A Few Well Chosen Words David Bouchier's weekly essays are full of unexpected observations and whimsical opinions. Listeners will relish his entertaining, enlightening, and sometimes exasperated commentaries on the routines that carry us through the year, the surreal rituals of politics, the unsettling experience of foreign travel, and the confusions and comedies of everyday suburban life.
A Few Well Chosen Words

A Few Well Chosen Words

From WSHU

David Bouchier's weekly essays are full of unexpected observations and whimsical opinions. Listeners will relish his entertaining, enlightening, and sometimes exasperated commentaries on the routines that carry us through the year, the surreal rituals of politics, the unsettling experience of foreign travel, and the confusions and comedies of everyday suburban life.More from A Few Well Chosen Words »

Most Recent Episodes

David Bouchier: Comforting Routine

My life, like yours, is made up of routines. They begin in childhood with feeding routines, play routines, and then the unforgiving timetable of school. By the time we grow up, if we do, we are thoroughly accustomed to the idea that certain ritual activities are repeated every day, week, and year. We live, quite literally from cradle to grave, in a world of routines. It's what keeps us sane. These are not just the habits of life; they are actually life itself, and we get very upset when they are

David Bouchier: My Tribe Or Yours?

One of my New Year's resolutions was to read or re-read more classic novels, and I have been enjoying "The Pickwick Papers" by Charles Dickens. This ever-changing carnival of stories within a story offers many pleasures, but what astonished me was that the author, writing in 1885, had such a deep grasp of politics, not just then but now. Dickens describes an election in the small town of Eatanswill, contested between two parties, the Buffs and the Blues. These parties had no ideas, and no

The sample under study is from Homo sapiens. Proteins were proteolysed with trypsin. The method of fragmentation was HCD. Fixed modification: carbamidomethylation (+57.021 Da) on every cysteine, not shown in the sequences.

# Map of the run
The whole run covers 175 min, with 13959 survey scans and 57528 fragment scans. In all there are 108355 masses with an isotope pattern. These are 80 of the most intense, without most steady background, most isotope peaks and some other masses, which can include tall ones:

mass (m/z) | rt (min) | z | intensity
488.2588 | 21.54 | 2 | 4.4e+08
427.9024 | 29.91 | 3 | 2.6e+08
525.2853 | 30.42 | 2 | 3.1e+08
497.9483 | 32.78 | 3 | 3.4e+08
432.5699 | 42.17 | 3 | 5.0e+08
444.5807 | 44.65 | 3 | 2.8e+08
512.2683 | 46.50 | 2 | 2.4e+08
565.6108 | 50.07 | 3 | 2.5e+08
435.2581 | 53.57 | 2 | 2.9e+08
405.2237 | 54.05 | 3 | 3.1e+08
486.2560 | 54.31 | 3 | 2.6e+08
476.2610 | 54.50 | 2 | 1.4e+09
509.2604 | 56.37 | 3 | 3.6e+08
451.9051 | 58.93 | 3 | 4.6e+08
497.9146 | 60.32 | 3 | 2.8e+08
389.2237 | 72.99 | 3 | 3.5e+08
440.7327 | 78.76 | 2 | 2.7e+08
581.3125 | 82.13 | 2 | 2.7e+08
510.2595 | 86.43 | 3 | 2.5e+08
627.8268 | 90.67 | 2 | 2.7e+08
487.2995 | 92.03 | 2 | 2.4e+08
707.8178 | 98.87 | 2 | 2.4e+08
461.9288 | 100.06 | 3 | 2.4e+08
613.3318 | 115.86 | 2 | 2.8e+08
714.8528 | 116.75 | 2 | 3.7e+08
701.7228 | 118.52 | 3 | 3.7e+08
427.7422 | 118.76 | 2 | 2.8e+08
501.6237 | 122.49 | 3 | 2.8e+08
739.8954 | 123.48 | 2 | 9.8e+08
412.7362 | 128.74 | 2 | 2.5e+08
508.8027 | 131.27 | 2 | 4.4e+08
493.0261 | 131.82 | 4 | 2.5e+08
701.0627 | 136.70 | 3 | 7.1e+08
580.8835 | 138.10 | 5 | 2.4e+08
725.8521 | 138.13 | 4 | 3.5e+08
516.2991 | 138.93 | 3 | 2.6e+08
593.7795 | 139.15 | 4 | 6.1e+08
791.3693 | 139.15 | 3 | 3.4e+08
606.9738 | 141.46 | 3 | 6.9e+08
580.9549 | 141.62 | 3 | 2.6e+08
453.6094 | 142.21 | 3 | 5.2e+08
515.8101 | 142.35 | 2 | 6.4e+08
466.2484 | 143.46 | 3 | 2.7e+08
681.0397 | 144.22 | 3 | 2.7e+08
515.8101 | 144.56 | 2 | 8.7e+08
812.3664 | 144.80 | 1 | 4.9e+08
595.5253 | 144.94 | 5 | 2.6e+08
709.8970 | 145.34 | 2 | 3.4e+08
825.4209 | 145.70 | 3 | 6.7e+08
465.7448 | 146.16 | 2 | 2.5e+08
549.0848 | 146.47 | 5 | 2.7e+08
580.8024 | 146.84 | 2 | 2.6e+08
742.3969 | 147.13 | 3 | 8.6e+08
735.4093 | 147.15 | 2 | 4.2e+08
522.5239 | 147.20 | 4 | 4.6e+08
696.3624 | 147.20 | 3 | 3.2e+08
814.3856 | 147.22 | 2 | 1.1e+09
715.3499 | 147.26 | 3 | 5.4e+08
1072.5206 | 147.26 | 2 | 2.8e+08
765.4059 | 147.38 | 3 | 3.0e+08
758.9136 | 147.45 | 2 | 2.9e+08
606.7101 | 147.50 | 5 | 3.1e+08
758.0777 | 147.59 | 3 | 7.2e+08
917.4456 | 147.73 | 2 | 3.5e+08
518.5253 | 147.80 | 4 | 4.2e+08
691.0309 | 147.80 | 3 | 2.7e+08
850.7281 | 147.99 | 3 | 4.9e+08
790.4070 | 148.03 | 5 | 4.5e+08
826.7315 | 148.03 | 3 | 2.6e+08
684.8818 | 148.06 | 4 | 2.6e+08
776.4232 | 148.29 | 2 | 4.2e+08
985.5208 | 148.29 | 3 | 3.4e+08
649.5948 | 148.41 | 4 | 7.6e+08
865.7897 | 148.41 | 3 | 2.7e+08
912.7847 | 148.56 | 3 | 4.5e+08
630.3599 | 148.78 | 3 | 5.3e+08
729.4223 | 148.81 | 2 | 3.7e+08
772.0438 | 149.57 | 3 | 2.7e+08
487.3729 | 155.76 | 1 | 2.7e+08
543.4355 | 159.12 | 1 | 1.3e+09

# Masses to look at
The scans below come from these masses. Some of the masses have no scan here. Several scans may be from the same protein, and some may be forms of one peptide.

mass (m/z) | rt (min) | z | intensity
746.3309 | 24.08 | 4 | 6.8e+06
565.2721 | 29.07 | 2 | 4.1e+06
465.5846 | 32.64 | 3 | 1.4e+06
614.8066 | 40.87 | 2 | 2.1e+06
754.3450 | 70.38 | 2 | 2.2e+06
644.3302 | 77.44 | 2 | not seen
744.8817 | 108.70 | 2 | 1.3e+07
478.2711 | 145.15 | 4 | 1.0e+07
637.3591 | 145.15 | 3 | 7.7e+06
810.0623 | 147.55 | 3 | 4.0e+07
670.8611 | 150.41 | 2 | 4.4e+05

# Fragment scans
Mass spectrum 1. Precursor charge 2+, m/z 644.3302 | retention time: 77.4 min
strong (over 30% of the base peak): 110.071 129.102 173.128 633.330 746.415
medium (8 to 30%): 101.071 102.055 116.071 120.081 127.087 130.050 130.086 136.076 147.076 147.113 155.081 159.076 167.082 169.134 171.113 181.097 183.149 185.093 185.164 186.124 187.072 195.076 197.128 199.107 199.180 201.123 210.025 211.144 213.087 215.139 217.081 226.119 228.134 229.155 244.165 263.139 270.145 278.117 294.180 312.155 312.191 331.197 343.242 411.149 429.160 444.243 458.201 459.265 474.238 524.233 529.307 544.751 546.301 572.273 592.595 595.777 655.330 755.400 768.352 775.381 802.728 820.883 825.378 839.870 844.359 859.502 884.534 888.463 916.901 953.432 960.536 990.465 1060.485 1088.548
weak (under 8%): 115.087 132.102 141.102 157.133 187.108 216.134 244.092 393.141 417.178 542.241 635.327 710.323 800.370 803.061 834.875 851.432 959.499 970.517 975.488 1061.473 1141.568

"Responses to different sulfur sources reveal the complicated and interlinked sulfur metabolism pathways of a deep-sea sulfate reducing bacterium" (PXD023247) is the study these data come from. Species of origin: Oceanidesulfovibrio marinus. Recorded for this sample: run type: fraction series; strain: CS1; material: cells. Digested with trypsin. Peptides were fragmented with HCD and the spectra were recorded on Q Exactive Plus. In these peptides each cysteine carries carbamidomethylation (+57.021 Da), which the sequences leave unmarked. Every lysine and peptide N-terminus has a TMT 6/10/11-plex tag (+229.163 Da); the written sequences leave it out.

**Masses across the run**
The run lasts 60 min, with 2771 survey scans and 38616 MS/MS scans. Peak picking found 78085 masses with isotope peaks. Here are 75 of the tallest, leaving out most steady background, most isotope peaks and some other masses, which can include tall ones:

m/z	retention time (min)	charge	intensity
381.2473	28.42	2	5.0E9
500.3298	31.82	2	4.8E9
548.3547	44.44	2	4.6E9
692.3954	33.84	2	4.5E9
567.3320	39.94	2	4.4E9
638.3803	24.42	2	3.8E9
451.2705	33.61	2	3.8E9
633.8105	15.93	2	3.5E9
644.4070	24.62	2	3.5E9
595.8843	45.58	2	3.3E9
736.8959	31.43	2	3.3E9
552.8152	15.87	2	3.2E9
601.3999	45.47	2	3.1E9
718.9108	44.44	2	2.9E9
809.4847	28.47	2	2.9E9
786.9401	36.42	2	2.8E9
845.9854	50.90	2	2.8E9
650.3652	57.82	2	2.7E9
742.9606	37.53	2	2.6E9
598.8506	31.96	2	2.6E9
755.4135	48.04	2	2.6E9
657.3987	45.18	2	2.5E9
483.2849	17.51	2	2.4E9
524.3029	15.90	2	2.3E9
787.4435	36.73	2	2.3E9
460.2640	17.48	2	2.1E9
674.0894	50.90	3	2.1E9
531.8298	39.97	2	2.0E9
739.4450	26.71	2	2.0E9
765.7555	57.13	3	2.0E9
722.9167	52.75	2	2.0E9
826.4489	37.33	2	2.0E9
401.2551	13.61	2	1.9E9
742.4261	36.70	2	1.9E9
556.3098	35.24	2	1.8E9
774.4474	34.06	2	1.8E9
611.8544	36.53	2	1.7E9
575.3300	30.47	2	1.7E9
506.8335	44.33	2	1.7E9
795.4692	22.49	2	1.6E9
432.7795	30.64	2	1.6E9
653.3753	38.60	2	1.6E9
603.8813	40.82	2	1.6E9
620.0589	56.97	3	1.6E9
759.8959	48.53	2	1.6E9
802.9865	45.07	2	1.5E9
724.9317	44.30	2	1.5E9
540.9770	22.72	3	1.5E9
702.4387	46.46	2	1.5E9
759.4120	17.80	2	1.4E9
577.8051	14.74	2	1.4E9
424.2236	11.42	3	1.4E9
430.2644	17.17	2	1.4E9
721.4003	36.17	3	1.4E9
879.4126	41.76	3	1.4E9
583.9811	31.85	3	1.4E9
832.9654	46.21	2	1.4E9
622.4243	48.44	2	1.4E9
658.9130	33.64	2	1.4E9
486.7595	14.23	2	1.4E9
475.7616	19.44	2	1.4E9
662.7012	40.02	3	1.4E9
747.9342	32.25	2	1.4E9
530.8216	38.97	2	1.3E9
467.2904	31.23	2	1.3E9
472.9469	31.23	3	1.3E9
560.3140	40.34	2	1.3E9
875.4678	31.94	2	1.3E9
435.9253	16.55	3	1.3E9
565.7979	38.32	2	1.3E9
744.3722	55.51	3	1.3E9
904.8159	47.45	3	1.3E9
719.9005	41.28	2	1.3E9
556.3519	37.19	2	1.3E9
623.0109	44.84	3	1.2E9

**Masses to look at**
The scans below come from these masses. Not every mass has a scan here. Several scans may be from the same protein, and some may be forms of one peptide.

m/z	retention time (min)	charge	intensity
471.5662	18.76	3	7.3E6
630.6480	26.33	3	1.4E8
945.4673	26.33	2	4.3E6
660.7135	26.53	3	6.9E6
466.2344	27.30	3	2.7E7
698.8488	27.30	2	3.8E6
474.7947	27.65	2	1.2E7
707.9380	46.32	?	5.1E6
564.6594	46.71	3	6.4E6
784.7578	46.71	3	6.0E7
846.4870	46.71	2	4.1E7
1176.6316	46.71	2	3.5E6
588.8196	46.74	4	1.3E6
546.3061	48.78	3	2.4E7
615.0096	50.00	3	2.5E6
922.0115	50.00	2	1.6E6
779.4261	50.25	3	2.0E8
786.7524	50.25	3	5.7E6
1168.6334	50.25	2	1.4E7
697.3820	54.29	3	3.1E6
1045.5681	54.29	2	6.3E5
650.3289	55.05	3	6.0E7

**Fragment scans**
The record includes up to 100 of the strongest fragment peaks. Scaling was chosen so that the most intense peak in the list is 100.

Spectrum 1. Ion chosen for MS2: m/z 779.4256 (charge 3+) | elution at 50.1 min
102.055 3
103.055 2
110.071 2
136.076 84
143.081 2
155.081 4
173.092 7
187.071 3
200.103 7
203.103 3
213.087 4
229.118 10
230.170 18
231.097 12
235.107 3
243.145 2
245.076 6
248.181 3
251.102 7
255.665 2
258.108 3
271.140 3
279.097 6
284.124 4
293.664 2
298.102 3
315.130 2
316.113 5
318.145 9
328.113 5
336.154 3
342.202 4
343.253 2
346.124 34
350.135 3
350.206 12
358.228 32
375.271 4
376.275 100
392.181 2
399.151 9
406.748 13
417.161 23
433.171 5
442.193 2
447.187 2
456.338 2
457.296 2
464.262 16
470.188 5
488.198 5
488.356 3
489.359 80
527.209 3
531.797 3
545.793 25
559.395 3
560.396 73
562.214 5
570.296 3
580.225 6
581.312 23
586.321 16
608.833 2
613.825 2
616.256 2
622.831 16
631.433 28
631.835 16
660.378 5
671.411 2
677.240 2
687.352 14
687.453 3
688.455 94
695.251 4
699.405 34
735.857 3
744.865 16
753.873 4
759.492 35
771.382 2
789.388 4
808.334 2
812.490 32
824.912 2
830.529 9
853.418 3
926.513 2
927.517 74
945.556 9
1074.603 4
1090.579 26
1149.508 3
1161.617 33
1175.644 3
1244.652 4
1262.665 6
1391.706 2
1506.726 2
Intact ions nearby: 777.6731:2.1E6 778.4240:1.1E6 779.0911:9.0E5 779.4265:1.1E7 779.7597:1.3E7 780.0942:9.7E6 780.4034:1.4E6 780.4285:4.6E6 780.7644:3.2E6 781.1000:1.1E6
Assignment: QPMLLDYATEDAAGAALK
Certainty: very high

David Bouchier: A New Start

New Year: it's a strange liminal date, full of anxiety and hope and empty resolutions. The artificial changing of the calendar makes us feel that something important should happen, but what? Are we looking forwards with hope, or backwards with nostalgia? In 1825 John Quincey Adams admonished the nation to "Think of your forefathers! Think of your posterity!" Well, that's not the kind of message we want to hear nowadays. The past was a time of dreadful technological backwardness. Our wretched

David Bouchier: The Ghost Of Christmas Past

Christmas Eve was the most exciting day of the year when I was a child. I don't think anything has quite lived up to it since. We were alone in the house, my parents and I. Christmas Day was the big day for us, when the house would fill and overflow with aunts, uncles, friends, cousins, my formidable Grandmother, and anyone else who could squeeze in. This was the big annual family party, more like the American Thanksgiving, and it was always at our house. For years I thought this was because we

David Bouchier: The Month Of Eating Dangerously